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Like music? How much would you spend on an MP3 player? £500? Maybe you’d go for the top of the range 128GB iPhone for around £700. But what about your headphones? What’s that? You’re still using those crappy buds that came free with your iPhone? Oh dear. It’s time we had a little chat.
If you’re a music lover, then the chances are you’ll have already upgraded your headphones to something better. The truth is that even spending a moderate amount on a decent pair of headphones will give you a much better musical experience. If you are a Spotify Premium cutomer, you have the ability to stream 320kbps, and if you’re still using your old iPhone buds, youre only hearing half of what you’re paying for.
Many sites will tell you about sound quality of headphones, but what about the build quality? Most earphones wear out long before they should, as they get a pretty hard life, and daily use. read on to find out more about the Shure SE425 in ear phones, how they perform in the real world.
Do you like Fine Dining or a Full Belly?
What sort of thing do you look for when you go out to eat? Do you feel satisfied going to a reasonable restaurant, and eating food which fills you up? Does it bother you if it doesn’t taste of much, doesn’t look very exciting, and when you can’t accurately make out the flavours present? You can tell that it is chicken or some type of green vegetable, but beyond that? Perhaps you really appreciate it when a talented chef coaxes a multitude of delightful flavours out of the ingredients and wows your tastebuds in such an expert way that you can taste each individual succulent ingredient bursting with life?
In the musical world, crappy earphones will give you a very bland sensual experience, you can hear something but the sound isn’t clear by any stretch. It’s bass heavy for a visceral effect, but the treble is weak. The biggest hole however lies in the middle, where all of the detail usually sits. Compare that to a decent set of earphones which are so revealing of good quality source material that you feel like someone snuck in in the middle of the night and put new material on recordings that you’ve listened to a thousand times before, even recordings from your youth.
My personal phones of choice are in-ear earphones, of the variety favoured by sports presenters standing on the pitch at Twickenham. And whenever I hear someone listening to an iPhone or iPod with a crappy pair of Apple buds, I’m reminded why; loose fitting earphones leak. They leak your music to those around you, and they leak sound from the outside world into your ears. To get a decent sound level, you need to turn them right up, and in so doing you risk damaging your ears, and annoying your fellow train passengers (or at least making them laugh when you’re listening to your favourite tunes from the Grease soundtrack).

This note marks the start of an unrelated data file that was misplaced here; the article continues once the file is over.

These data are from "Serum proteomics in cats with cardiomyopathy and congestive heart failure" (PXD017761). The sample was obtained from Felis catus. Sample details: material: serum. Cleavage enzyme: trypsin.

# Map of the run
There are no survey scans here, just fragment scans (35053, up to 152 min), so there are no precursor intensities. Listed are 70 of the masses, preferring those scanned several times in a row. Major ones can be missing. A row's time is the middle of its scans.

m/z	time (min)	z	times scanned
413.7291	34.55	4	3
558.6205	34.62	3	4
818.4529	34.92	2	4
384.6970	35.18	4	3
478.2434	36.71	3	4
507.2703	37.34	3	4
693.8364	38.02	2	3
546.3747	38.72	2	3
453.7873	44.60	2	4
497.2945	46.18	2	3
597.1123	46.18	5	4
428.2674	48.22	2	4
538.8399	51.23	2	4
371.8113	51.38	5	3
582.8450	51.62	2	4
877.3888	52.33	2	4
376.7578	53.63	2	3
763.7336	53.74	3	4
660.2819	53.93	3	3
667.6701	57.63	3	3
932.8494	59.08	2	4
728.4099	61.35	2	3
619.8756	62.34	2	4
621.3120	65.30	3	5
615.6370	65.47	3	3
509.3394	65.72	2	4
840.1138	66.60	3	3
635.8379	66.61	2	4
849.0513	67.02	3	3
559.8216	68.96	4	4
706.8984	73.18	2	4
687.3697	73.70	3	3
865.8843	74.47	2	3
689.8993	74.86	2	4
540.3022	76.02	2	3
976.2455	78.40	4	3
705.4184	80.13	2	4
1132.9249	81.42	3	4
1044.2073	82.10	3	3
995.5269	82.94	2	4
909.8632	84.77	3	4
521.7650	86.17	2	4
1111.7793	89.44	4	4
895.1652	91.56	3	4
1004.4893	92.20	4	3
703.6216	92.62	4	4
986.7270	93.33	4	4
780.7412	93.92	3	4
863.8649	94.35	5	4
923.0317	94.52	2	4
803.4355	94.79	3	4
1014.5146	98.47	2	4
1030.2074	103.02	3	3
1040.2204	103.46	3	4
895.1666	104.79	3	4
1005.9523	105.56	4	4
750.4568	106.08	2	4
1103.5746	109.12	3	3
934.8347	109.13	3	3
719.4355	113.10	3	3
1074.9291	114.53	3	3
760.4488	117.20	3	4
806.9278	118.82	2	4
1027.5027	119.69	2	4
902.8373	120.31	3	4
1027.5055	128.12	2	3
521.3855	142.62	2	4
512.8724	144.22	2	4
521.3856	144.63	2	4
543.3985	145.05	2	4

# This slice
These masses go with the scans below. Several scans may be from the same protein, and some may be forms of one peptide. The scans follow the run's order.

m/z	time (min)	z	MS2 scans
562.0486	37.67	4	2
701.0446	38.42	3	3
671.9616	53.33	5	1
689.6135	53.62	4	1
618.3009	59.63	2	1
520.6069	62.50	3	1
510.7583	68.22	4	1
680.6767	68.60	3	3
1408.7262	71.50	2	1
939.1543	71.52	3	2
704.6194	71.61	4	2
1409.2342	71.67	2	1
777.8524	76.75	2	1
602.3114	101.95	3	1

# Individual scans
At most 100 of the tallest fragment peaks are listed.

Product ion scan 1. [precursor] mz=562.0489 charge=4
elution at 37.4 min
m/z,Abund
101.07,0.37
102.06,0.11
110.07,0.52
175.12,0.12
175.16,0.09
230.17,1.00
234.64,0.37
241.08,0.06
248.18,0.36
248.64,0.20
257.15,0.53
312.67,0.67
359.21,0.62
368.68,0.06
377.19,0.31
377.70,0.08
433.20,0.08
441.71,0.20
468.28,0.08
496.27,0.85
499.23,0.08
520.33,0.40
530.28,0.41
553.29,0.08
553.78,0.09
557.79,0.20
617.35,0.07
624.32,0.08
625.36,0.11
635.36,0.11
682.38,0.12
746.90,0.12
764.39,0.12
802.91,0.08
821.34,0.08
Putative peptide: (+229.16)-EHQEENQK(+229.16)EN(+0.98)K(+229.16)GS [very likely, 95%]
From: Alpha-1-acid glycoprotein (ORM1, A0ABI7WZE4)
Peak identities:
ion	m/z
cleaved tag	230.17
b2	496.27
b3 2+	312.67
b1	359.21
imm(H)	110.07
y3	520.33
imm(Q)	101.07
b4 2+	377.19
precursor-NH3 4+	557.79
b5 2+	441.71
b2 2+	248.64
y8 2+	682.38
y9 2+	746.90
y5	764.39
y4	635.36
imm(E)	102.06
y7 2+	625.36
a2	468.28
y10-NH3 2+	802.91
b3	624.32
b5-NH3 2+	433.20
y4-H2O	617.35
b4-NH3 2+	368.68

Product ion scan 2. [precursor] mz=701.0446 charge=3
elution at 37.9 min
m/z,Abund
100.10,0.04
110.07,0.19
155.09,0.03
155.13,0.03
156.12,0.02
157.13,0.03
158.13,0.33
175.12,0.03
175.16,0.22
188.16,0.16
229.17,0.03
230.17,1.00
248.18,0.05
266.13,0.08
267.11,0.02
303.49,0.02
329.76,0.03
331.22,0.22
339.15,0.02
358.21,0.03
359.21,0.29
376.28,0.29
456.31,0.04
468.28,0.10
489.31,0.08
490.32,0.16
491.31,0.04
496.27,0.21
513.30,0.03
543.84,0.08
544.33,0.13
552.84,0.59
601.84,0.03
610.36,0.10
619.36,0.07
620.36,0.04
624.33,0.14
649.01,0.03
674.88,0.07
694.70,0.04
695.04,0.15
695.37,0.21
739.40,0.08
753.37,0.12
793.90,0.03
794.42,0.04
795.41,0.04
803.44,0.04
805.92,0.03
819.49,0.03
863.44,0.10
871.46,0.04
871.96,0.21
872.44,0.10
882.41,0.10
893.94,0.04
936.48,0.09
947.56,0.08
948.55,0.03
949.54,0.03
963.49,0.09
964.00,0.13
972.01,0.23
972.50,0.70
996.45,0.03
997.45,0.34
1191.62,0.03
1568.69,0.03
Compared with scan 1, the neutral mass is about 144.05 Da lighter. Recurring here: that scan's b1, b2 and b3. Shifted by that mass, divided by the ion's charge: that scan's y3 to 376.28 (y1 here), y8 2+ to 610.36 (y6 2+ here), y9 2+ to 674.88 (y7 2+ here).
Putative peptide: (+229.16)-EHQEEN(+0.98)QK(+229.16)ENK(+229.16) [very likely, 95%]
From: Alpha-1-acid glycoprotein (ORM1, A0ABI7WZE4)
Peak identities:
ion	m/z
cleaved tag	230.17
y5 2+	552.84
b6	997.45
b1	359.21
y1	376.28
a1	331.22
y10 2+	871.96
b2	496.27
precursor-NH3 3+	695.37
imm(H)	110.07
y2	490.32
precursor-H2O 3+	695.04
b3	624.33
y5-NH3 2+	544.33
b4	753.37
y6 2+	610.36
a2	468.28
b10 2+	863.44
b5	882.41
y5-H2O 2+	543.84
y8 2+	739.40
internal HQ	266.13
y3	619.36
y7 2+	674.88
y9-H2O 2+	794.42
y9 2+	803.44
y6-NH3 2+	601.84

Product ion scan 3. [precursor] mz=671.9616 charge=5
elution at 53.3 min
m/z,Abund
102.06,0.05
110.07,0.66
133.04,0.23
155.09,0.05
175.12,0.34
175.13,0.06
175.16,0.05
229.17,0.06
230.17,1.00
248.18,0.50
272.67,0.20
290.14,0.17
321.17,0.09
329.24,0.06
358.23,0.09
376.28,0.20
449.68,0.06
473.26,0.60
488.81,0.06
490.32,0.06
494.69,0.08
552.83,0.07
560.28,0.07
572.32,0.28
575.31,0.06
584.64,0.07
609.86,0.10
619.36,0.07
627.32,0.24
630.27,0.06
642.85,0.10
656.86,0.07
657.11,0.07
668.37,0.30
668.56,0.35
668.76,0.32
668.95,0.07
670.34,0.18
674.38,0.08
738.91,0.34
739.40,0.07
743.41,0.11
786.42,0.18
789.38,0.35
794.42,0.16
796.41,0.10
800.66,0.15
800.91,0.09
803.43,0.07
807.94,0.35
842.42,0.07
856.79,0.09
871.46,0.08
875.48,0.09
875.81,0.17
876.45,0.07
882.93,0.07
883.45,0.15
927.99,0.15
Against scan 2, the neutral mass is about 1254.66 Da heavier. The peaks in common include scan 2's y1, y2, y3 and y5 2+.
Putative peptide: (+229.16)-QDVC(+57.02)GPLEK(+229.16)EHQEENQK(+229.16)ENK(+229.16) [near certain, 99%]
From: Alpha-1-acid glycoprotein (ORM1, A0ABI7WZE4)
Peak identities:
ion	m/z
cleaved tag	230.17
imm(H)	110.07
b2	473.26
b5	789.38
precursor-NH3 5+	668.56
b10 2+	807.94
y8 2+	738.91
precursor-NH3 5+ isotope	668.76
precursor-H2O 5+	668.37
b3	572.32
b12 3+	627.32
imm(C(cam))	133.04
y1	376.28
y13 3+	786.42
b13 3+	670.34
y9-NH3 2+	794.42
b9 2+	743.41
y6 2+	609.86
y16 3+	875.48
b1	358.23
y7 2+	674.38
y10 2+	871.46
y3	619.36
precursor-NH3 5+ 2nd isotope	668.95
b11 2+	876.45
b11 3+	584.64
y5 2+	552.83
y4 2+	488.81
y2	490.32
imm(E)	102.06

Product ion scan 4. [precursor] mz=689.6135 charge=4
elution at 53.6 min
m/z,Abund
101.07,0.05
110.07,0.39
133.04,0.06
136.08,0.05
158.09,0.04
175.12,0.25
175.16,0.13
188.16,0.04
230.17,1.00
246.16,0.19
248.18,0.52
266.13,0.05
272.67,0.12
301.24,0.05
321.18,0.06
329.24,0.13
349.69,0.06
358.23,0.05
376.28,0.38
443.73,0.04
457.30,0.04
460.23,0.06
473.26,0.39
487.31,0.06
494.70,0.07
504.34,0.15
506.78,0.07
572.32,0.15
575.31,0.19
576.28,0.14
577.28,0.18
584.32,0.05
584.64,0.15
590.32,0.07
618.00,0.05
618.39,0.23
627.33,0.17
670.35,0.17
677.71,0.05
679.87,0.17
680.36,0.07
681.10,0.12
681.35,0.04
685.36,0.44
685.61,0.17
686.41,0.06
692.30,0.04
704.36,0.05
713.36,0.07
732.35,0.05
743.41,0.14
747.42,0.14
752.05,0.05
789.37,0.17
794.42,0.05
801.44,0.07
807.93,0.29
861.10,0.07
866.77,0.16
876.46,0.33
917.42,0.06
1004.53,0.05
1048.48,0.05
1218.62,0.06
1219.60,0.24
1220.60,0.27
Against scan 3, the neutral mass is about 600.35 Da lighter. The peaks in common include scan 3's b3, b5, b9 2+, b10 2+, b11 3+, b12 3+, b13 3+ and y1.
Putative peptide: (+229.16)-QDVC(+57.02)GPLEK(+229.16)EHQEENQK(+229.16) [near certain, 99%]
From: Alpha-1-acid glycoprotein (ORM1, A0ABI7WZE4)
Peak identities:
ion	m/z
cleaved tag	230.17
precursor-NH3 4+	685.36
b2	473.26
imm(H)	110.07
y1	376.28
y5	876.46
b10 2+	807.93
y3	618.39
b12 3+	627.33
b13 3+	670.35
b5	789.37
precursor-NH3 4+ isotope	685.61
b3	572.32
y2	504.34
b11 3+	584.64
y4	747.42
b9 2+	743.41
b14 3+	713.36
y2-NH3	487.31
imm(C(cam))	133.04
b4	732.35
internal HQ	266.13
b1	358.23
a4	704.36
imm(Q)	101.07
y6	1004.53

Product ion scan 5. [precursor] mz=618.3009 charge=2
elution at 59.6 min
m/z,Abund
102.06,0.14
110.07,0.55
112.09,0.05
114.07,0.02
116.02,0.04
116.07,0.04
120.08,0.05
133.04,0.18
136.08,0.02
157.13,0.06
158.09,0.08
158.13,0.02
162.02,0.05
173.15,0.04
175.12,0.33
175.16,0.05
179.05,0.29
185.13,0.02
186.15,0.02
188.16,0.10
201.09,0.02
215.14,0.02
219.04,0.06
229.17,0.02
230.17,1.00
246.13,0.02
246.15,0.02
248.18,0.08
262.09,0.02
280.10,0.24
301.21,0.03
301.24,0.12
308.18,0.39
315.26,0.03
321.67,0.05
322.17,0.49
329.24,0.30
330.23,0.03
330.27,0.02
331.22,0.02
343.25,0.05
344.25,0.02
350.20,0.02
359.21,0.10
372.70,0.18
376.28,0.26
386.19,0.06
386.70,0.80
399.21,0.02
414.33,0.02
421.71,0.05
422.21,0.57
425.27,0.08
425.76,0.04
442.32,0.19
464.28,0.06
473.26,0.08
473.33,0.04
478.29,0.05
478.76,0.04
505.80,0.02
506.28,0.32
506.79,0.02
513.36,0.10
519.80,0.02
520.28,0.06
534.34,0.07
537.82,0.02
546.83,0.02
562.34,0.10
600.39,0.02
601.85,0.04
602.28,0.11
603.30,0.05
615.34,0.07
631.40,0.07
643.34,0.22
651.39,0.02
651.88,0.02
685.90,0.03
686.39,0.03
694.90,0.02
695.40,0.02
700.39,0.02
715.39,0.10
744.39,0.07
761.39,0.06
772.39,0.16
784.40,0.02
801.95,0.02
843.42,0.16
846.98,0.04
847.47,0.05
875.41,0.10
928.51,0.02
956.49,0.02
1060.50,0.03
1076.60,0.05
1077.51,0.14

The biggest issue I had with Apple bids was that they wouldn’t even stay in my ears. They kept falling out. They lasted about a week before I gave them to someone else. They may have had a special button for controlling the phone and rewinding and playing music, but what use were they if they didn’t stay in my ears? Quite.
Time for something better than Free?
The first time I experienced the benefit of decent quality in ear earphones was a pair of Shure SCL3’s. These were great little buds, white and compact and fitted nicely deep into the ear canal. They cost around the £150 mark, and isolated me from the outside world so I could enjoy my music in its entirety without the clatter of the tube or someone else’s conversation diluting the sound. I favour in ear buds as they are ideal for use when riding motorcycles in conjunction with the iPhone and tomtom app). The little buds were a revelation, and improved my enjoyment of my music so much more than I anticipated. It was as though the scales had fallen from my ears, and I could finally hear properly.
Give them a Week
The first thing you will notice when you put a decent set of in ear phones in your ears is that they sound flat. Flat as a pancake. Where is the bass? Dear God, I’ve spent half as much as I spent on my iPod on some earphones and they have no bass! This is a diaster.
Calm down, breathe and just relax for a minute. First of all, earphones (and headphones) need to be run in before they start to deliver you their best sound. Like any speaker system, they sound harsh and tinny to begin with, but as they are worked the mechanisms loosen up and they start to deliver the goods unhindered and running free. If the “wasp in a coke can“ sound is too much to bear, leave them running on a medium volume overnight before you give them a go. at the very least give the, a week before sending them back.
Secondly, your ears need to adjust to the subtle tones that fine detail headphones are producing. You see, your ears have been blasted by a crude, bass-heavy version of your music for so long that they have lost all of their sensitivity. It’s a bit like eating tabasco sauce on every meal, and wondering why you can’t discern any subtle flavours. Give your ears time, and they will recalibrate.
Make them Fit
Extracting what bass there is available from good quality in ear monitors is about making an air tight seal. As I’ve already mentioned, this isolates you from external sound which destroys the subtle effect of bass, and allows what bass is presented to leak out of your ear rather than stimulating your ear drum. Any decent set from the likes of Shure, Etymotics and Klipsch will come with a host of different adapters. Find one which works, which gives you a tight seal, and isolates you from the outside world, providing you with a tight, punchy bass response.